Sudanese oil workers inspect burnt out equipment at the field in Heglig on the border with the South. The conflict with the Republic of Sudan has further crippled the South Sudanese economy., a photo by Pan-African News Wire File Photos on Flickr.
Sudan says will not reach 180,000 bpd 2012 oil target
By Nidhi Verma
NEW DELHI, Oct 16 (Reuters) - Sudan has managed to restore its oil production to levels before fighting broke out with South Sudan in April but will miss its 2012 target of pumping 180,000 barrels a day, its oil minister said on Tuesday.
The African country is pumping currently 120,000 bpd, roughly what it used to produce when fighting in the oil-producing border region broke out with neighbour South Sudan, Awad Ahmed al-Jaz told reporters at an industry conference in India.
In April, South Sudan briefly occupied the disputed oil field of Heglig which contributed to half of Sudan's output. The field and its processing plant got damaged during days of heavy fighting with ground and air forces.
Jaz said Sudan expected to increase its annual oil production to 180,000 barrels per day (bpd) in the first quarter of 2013, giving up a plan to reach this level by year-end.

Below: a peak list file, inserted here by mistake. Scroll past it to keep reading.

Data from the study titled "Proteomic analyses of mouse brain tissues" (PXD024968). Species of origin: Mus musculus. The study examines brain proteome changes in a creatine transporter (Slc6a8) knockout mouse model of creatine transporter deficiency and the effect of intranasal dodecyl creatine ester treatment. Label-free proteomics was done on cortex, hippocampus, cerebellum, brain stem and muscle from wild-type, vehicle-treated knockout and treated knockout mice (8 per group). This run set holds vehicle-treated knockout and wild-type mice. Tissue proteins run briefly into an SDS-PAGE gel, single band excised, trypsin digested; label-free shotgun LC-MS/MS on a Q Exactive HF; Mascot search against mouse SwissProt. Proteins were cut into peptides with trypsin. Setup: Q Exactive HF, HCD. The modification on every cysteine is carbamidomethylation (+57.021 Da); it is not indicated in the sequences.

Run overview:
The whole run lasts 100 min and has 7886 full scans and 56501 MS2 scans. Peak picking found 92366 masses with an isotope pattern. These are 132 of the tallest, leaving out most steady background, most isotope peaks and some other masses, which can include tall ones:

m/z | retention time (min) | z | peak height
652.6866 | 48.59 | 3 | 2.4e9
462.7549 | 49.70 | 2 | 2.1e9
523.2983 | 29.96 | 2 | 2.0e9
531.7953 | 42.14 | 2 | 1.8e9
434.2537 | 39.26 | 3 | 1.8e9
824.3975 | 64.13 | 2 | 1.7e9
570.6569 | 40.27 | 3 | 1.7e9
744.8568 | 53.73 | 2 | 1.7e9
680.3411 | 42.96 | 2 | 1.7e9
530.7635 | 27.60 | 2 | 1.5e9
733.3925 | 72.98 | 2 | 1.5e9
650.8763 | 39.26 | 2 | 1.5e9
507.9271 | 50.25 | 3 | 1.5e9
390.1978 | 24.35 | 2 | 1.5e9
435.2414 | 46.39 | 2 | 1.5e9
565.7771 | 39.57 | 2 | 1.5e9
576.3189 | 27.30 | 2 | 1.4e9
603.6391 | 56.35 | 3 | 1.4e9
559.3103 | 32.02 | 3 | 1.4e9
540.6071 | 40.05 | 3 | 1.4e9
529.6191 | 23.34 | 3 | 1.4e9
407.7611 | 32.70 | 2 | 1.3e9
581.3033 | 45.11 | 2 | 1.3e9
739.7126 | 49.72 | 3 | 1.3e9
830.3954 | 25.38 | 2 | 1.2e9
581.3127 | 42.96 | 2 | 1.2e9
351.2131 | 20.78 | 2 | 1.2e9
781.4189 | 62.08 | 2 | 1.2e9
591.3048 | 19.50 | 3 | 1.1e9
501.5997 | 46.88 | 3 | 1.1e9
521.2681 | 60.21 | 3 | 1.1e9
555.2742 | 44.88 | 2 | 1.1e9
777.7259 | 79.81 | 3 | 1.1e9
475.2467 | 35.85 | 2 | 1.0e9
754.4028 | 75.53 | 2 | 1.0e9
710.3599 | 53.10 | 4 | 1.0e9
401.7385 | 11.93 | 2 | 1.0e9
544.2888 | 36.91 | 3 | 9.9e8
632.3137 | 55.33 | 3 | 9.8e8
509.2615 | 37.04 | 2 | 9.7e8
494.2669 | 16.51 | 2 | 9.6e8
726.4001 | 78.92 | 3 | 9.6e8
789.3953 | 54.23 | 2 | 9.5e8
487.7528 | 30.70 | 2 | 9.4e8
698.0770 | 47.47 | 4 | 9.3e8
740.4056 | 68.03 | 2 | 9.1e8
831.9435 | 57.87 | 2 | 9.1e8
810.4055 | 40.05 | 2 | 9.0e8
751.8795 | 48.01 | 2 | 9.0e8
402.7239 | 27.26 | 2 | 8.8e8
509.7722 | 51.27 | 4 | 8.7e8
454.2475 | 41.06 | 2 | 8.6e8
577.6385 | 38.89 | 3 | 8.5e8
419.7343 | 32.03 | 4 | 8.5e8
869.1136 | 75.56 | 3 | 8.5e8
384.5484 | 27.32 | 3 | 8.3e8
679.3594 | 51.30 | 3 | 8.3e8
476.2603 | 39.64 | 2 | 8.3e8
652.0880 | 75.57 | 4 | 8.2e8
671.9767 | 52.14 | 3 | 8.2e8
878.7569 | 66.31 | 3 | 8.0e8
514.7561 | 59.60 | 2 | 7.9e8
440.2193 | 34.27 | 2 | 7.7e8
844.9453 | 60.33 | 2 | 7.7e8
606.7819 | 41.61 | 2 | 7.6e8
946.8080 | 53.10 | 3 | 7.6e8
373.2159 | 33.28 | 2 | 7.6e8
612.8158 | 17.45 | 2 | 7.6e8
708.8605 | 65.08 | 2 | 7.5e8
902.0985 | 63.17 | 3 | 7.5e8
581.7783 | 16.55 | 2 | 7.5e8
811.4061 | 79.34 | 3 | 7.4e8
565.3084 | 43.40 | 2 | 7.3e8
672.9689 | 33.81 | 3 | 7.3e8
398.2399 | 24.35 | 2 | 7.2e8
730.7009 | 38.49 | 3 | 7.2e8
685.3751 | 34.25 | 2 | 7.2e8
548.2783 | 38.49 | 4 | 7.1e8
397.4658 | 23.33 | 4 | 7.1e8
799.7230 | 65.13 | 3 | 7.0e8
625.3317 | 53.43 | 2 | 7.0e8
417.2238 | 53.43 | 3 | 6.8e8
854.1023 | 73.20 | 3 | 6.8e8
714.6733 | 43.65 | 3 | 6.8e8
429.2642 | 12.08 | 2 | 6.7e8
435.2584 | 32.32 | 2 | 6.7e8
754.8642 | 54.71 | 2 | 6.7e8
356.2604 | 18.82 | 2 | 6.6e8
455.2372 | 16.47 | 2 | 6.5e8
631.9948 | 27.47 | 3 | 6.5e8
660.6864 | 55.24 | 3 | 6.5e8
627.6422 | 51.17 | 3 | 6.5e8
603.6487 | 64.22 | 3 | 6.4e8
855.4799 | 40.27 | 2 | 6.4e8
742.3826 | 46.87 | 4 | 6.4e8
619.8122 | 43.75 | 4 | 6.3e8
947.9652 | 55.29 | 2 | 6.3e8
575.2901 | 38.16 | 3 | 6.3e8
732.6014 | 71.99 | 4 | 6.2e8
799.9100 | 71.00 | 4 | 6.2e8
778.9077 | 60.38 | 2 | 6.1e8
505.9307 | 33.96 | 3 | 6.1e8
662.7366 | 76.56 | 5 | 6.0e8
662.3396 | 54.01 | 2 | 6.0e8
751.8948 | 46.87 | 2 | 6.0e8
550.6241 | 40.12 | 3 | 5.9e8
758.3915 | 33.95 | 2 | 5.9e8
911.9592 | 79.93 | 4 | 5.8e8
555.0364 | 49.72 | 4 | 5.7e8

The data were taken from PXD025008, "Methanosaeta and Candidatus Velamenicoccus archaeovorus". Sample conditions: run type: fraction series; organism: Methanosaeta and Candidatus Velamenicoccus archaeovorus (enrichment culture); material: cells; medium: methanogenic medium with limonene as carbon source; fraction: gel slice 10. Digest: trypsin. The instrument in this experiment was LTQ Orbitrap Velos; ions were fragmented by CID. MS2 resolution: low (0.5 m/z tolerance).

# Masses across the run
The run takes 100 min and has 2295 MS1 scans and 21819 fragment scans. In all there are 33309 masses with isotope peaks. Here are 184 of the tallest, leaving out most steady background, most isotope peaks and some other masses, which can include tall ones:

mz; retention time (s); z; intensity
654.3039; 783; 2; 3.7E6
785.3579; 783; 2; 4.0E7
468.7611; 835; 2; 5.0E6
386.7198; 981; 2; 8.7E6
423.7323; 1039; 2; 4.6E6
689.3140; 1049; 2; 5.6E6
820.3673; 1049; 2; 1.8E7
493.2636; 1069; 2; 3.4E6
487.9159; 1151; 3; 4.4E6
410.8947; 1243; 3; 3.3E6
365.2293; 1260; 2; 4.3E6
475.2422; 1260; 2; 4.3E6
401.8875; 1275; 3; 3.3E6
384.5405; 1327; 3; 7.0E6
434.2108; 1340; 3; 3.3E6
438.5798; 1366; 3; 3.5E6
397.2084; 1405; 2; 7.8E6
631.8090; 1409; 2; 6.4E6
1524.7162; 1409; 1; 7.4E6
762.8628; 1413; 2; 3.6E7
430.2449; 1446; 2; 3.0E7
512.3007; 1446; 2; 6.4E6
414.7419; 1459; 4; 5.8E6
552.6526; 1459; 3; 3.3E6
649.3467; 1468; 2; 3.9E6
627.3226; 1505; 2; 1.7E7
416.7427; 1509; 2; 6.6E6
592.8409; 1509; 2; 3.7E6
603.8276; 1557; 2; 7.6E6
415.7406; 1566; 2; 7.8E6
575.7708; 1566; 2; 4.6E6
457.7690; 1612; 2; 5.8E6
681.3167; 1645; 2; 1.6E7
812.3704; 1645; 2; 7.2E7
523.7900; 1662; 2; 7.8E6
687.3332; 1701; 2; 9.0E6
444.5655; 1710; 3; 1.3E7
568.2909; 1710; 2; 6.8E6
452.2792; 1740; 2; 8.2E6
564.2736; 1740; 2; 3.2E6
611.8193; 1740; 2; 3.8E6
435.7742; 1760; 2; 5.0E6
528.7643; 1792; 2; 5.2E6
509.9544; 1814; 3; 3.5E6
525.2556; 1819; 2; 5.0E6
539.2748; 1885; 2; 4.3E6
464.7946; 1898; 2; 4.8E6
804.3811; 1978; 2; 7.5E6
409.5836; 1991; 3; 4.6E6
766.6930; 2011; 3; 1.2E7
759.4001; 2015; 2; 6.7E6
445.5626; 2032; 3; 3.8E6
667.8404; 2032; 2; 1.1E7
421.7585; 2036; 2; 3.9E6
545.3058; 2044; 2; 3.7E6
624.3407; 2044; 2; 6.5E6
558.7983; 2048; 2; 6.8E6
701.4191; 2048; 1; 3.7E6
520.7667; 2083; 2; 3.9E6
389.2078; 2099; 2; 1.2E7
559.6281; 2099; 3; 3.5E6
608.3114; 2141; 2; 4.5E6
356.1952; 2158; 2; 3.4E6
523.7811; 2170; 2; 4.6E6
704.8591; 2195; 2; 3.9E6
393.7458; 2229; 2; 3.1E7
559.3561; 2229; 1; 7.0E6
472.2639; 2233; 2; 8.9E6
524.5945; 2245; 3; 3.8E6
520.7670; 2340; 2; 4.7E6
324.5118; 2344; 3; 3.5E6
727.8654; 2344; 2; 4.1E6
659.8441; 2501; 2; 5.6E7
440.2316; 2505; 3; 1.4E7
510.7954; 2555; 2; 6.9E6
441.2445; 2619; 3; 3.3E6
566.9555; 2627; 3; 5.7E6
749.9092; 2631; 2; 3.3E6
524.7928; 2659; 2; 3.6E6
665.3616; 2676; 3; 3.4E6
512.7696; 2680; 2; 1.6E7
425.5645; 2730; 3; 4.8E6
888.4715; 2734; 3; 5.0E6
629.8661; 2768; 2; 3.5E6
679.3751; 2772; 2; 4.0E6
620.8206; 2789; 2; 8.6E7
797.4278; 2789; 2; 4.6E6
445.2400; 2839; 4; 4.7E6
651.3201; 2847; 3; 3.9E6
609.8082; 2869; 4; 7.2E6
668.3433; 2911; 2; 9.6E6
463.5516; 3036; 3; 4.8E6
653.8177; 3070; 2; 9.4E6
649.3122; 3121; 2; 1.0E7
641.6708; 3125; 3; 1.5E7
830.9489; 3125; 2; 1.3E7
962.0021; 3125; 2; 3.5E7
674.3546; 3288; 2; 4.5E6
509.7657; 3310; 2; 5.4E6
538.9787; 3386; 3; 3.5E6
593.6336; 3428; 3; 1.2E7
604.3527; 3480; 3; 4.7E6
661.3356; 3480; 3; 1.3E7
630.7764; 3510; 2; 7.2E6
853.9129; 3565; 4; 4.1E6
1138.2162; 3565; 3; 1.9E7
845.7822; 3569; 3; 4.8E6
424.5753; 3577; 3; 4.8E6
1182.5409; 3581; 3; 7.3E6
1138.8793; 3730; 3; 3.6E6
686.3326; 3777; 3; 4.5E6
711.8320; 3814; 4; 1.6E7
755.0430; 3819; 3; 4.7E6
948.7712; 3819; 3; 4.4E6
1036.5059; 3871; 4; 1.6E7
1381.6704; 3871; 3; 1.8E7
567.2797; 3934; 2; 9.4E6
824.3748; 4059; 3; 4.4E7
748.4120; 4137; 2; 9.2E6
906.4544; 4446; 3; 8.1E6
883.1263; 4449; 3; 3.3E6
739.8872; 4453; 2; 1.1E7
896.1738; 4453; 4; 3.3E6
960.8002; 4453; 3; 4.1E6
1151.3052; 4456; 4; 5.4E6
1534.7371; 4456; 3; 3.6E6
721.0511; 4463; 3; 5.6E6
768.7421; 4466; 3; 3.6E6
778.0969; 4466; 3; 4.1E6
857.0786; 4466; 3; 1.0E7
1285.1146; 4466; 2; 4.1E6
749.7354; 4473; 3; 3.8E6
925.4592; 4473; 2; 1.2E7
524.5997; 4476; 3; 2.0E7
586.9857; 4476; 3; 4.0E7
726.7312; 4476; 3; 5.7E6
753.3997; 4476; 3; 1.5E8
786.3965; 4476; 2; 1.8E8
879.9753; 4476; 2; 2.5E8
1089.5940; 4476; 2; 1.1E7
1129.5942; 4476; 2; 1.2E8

"We have our blocks and we are working hard to raise production," he said.
He already said on Monday production is expected to touch 150,000 bpd by the end of this year and Sudan aims to double its oil output in the next two years, to 300,000 bpd, as it steps up oil exploration.
Sudan lost three-quarters of oil production when South Sudan became independent in July 2011, sending its economy in turmoil as oil revenues were the main source for state revenues and dollars needed to fund imports.
In July, Sudan signed oil exploration and production-sharing deals with Canadian firm Statesman Resources Ltd as well as Chinese, Nigerian, Australian, Brazilian and French companies.
Seven blocks were awarded for the first time, while some companies joined previously awarded contracts for two other blocks.
But analysts are sceptical Sudan will increase production anytime soon as companies are expected to carry out for years magnetic studies first. Efforts to boost production from existing fields have been hampered by a scarcity of dollars needed to bring in better equipment and technology.